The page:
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MALAYSIA may be in the infant stage of adopting environmental, social and governance (ESG) practices, but we are flourishing among our Asean counterparts.
The nation’s ambition to achieve carbon neutrality by 2050 highlights a progressive position relative to other Asean countries.
This ambition is supported by five pillars in deploying renewable energy (RE) managing carbon emissions, water and waste; driving the development of sustainable cities; and accelerating the green economy.
Companies are also actively pursuing their ESG programmes. Multinational corporations have set energy consumption as a key area in their ESG commitment.
Large local companies, at the launch of the Green Electricity Tariff in November 2021, are opting for electricity supply from RE sources generated from solar and hydro power.
A dedicated category for the commercial and industrial sector allocation of 300MW of solar quota under the Net Energy Metering (NEM) Nova programme was fully taken up, only after three months of its inception in April, 2021.
'Policy developments to mainstream sustainability themes augur well for the advancement of ESG in Malaysia,' said Kok.,
NEM Nova is a programme for commercial and industrial users of electricity to install solar photovoltaic systems for self-consumption and allows excess electricity to be exported to the national grid at system marginal price.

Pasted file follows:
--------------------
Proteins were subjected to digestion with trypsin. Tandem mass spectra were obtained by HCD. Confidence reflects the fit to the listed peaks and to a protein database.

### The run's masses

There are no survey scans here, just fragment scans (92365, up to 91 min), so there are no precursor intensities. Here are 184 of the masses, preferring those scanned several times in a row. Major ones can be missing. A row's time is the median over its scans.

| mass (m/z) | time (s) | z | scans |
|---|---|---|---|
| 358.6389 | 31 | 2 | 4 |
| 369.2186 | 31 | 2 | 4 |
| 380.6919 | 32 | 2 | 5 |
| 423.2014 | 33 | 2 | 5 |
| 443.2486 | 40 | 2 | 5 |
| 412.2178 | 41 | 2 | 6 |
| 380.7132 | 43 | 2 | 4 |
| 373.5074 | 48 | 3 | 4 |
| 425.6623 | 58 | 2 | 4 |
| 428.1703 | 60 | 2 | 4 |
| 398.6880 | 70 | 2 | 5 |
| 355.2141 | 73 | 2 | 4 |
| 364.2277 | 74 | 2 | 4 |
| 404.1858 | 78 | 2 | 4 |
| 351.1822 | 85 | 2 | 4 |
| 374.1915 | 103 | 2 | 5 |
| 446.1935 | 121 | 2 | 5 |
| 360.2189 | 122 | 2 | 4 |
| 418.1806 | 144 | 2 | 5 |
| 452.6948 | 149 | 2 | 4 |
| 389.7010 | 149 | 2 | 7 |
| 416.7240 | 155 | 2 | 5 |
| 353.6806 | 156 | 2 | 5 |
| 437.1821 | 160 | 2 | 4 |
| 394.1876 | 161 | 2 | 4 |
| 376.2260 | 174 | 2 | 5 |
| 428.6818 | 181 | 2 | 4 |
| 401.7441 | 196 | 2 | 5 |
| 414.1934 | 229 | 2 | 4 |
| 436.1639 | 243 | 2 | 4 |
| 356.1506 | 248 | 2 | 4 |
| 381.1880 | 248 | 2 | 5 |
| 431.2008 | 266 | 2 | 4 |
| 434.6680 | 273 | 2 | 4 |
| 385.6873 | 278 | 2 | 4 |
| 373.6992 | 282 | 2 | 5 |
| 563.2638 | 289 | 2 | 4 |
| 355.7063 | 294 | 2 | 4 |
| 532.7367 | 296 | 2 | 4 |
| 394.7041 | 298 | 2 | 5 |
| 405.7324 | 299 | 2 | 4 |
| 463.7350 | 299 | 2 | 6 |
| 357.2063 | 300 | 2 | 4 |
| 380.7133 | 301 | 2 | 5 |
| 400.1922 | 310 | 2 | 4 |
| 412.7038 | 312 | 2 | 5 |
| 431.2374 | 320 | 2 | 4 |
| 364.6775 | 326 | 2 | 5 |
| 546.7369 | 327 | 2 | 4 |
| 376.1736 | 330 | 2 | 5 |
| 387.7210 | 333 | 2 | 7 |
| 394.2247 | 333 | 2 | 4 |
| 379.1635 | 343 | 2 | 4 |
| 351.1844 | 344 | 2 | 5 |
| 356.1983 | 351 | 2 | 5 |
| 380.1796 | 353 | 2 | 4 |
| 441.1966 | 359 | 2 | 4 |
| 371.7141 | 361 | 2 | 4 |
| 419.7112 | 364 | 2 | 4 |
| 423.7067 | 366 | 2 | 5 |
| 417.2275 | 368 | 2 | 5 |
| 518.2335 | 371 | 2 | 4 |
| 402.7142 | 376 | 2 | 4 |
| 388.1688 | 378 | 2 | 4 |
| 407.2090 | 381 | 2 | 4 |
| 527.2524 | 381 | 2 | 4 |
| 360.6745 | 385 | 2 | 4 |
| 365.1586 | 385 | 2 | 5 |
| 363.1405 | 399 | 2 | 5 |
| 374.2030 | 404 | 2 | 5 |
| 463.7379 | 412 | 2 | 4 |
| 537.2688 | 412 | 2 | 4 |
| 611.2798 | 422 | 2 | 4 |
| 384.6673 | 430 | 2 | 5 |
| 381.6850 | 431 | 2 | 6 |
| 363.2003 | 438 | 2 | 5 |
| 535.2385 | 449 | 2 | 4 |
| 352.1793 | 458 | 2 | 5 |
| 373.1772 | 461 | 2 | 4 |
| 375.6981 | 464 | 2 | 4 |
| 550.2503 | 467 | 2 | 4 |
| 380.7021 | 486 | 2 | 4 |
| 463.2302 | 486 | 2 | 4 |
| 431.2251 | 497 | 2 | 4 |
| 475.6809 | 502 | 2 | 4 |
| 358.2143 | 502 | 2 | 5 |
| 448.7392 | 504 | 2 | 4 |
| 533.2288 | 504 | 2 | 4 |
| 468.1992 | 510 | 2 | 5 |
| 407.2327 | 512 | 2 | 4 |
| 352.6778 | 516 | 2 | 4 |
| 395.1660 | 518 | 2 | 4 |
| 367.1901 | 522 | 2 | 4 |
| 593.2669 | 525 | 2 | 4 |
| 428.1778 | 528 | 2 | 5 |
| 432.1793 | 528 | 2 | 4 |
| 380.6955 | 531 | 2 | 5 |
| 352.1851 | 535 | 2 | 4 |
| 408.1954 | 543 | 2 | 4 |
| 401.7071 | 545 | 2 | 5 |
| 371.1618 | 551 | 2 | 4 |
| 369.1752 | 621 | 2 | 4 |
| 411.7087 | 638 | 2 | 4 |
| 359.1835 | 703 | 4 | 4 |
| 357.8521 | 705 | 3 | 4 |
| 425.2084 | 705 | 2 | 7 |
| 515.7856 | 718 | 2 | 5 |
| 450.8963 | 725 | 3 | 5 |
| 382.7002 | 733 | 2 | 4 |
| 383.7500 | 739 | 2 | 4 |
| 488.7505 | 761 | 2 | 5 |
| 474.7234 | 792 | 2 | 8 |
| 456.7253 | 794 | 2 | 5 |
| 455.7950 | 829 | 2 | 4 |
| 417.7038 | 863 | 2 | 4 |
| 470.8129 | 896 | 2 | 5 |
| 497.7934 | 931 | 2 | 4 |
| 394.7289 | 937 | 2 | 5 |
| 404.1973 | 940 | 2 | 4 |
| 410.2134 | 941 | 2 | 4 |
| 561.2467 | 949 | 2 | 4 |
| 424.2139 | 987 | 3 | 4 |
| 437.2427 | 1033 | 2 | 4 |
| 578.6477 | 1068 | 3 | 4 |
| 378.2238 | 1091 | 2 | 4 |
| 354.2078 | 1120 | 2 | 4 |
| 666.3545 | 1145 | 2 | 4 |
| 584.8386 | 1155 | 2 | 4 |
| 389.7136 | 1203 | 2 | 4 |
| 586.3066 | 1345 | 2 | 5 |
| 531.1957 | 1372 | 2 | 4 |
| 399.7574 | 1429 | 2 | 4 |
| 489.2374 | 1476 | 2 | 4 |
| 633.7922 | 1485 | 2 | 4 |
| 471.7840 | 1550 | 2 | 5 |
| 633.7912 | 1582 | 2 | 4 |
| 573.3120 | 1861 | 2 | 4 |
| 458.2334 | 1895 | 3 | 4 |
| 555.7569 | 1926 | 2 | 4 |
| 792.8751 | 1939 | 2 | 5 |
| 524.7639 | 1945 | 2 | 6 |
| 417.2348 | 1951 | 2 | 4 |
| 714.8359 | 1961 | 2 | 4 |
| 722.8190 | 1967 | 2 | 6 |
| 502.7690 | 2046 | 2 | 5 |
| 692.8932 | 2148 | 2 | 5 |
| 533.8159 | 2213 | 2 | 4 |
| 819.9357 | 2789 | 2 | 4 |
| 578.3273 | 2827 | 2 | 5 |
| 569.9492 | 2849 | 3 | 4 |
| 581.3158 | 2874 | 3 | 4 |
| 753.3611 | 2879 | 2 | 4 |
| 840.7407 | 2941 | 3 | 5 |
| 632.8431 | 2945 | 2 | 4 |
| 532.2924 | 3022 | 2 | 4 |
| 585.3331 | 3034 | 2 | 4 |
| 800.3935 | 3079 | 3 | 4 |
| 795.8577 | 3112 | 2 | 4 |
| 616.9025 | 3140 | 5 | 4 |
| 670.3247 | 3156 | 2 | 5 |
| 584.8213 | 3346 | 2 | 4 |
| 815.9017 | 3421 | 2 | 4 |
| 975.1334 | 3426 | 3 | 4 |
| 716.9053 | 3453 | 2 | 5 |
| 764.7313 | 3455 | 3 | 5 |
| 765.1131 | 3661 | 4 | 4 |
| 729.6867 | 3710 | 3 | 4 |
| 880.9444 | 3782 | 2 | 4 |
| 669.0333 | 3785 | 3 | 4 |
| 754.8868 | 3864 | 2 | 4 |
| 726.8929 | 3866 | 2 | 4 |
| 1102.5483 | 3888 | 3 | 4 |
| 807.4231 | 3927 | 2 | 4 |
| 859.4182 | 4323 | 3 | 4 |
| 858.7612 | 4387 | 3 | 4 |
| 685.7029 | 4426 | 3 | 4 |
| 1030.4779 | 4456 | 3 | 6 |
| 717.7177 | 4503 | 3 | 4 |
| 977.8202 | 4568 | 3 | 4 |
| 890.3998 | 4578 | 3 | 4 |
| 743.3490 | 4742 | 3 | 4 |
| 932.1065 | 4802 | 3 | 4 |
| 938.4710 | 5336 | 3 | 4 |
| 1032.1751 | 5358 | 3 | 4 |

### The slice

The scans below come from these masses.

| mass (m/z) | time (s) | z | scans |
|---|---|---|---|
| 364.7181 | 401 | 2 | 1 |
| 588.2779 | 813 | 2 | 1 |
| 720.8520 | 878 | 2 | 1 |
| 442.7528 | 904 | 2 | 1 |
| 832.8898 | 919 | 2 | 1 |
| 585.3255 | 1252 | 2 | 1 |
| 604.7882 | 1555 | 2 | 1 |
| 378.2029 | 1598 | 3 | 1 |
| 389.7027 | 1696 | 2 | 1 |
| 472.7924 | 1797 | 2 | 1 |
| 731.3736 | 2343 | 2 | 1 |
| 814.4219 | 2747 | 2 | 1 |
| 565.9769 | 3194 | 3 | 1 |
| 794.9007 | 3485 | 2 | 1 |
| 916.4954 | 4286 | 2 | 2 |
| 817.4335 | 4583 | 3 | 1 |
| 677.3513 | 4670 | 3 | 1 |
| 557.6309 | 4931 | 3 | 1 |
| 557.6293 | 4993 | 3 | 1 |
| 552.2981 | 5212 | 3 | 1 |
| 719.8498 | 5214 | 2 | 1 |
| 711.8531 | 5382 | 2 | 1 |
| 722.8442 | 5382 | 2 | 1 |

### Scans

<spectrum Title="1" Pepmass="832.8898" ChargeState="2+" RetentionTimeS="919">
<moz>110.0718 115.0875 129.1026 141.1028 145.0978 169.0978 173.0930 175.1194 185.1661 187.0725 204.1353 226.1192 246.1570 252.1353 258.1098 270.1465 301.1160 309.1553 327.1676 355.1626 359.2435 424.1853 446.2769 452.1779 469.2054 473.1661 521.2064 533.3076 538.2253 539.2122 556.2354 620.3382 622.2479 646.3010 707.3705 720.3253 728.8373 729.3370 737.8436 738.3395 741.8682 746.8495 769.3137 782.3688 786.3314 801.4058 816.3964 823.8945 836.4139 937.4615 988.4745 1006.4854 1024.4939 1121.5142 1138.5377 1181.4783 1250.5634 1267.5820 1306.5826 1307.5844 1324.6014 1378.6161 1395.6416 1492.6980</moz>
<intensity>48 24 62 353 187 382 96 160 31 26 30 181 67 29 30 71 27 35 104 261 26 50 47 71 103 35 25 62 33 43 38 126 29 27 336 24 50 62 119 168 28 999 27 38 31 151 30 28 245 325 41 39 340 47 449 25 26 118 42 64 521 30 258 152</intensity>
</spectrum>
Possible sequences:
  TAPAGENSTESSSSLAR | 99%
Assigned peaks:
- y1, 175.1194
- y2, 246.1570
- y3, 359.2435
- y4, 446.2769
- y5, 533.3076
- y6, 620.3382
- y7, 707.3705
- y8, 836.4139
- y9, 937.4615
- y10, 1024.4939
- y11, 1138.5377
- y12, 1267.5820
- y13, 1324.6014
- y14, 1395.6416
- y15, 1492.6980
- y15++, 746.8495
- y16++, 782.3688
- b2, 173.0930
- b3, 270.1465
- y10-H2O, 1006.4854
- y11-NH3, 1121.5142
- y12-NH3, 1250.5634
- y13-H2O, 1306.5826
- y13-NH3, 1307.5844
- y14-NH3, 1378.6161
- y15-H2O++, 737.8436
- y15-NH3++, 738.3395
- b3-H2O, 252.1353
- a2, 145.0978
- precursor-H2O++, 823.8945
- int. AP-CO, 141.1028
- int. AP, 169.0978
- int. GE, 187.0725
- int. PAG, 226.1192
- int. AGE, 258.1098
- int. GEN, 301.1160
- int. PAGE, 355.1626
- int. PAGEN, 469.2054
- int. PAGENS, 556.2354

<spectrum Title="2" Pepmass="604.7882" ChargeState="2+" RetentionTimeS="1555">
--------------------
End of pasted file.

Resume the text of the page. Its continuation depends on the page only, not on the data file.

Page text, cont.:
Government-linked companies are exploring the green energy option with major real estate developers.
To achieve sustainable city status, the low carbon city framework under the 12th Malaysia Plan targets to decarbonise over 30 cities first, followed by another 120.
Electric vehicle (EV) incentives were proposed under Budget 2022 to support the implementation of the low carbon mobility blueprint, including the full exemption of import and excise duties and sales tax for EVs.
Malaysia aims to deliver 31% of RE in the national capacity mix by 2025, and 40% by 2035.
“Better speed of implementation is needed to transition to a low-carbon energy system through solar, hydro, bioenergy and new sources,’’ said Ernst & Young Consulting Sdn Bhd Malaysia Climate Change and Sustainability Leader and Partner, Arina Kok.
Malaysia also plans to introduce a hydrogen economy and technology roadmap, which will widen the sources of green energy.
A key theme of the 12th Malaysia Plan is “advancing sustainability” which outlines its aspirations to become a carbon neutral country by 2050, and puts Malaysia as among the earliest in Asean to support this climate action.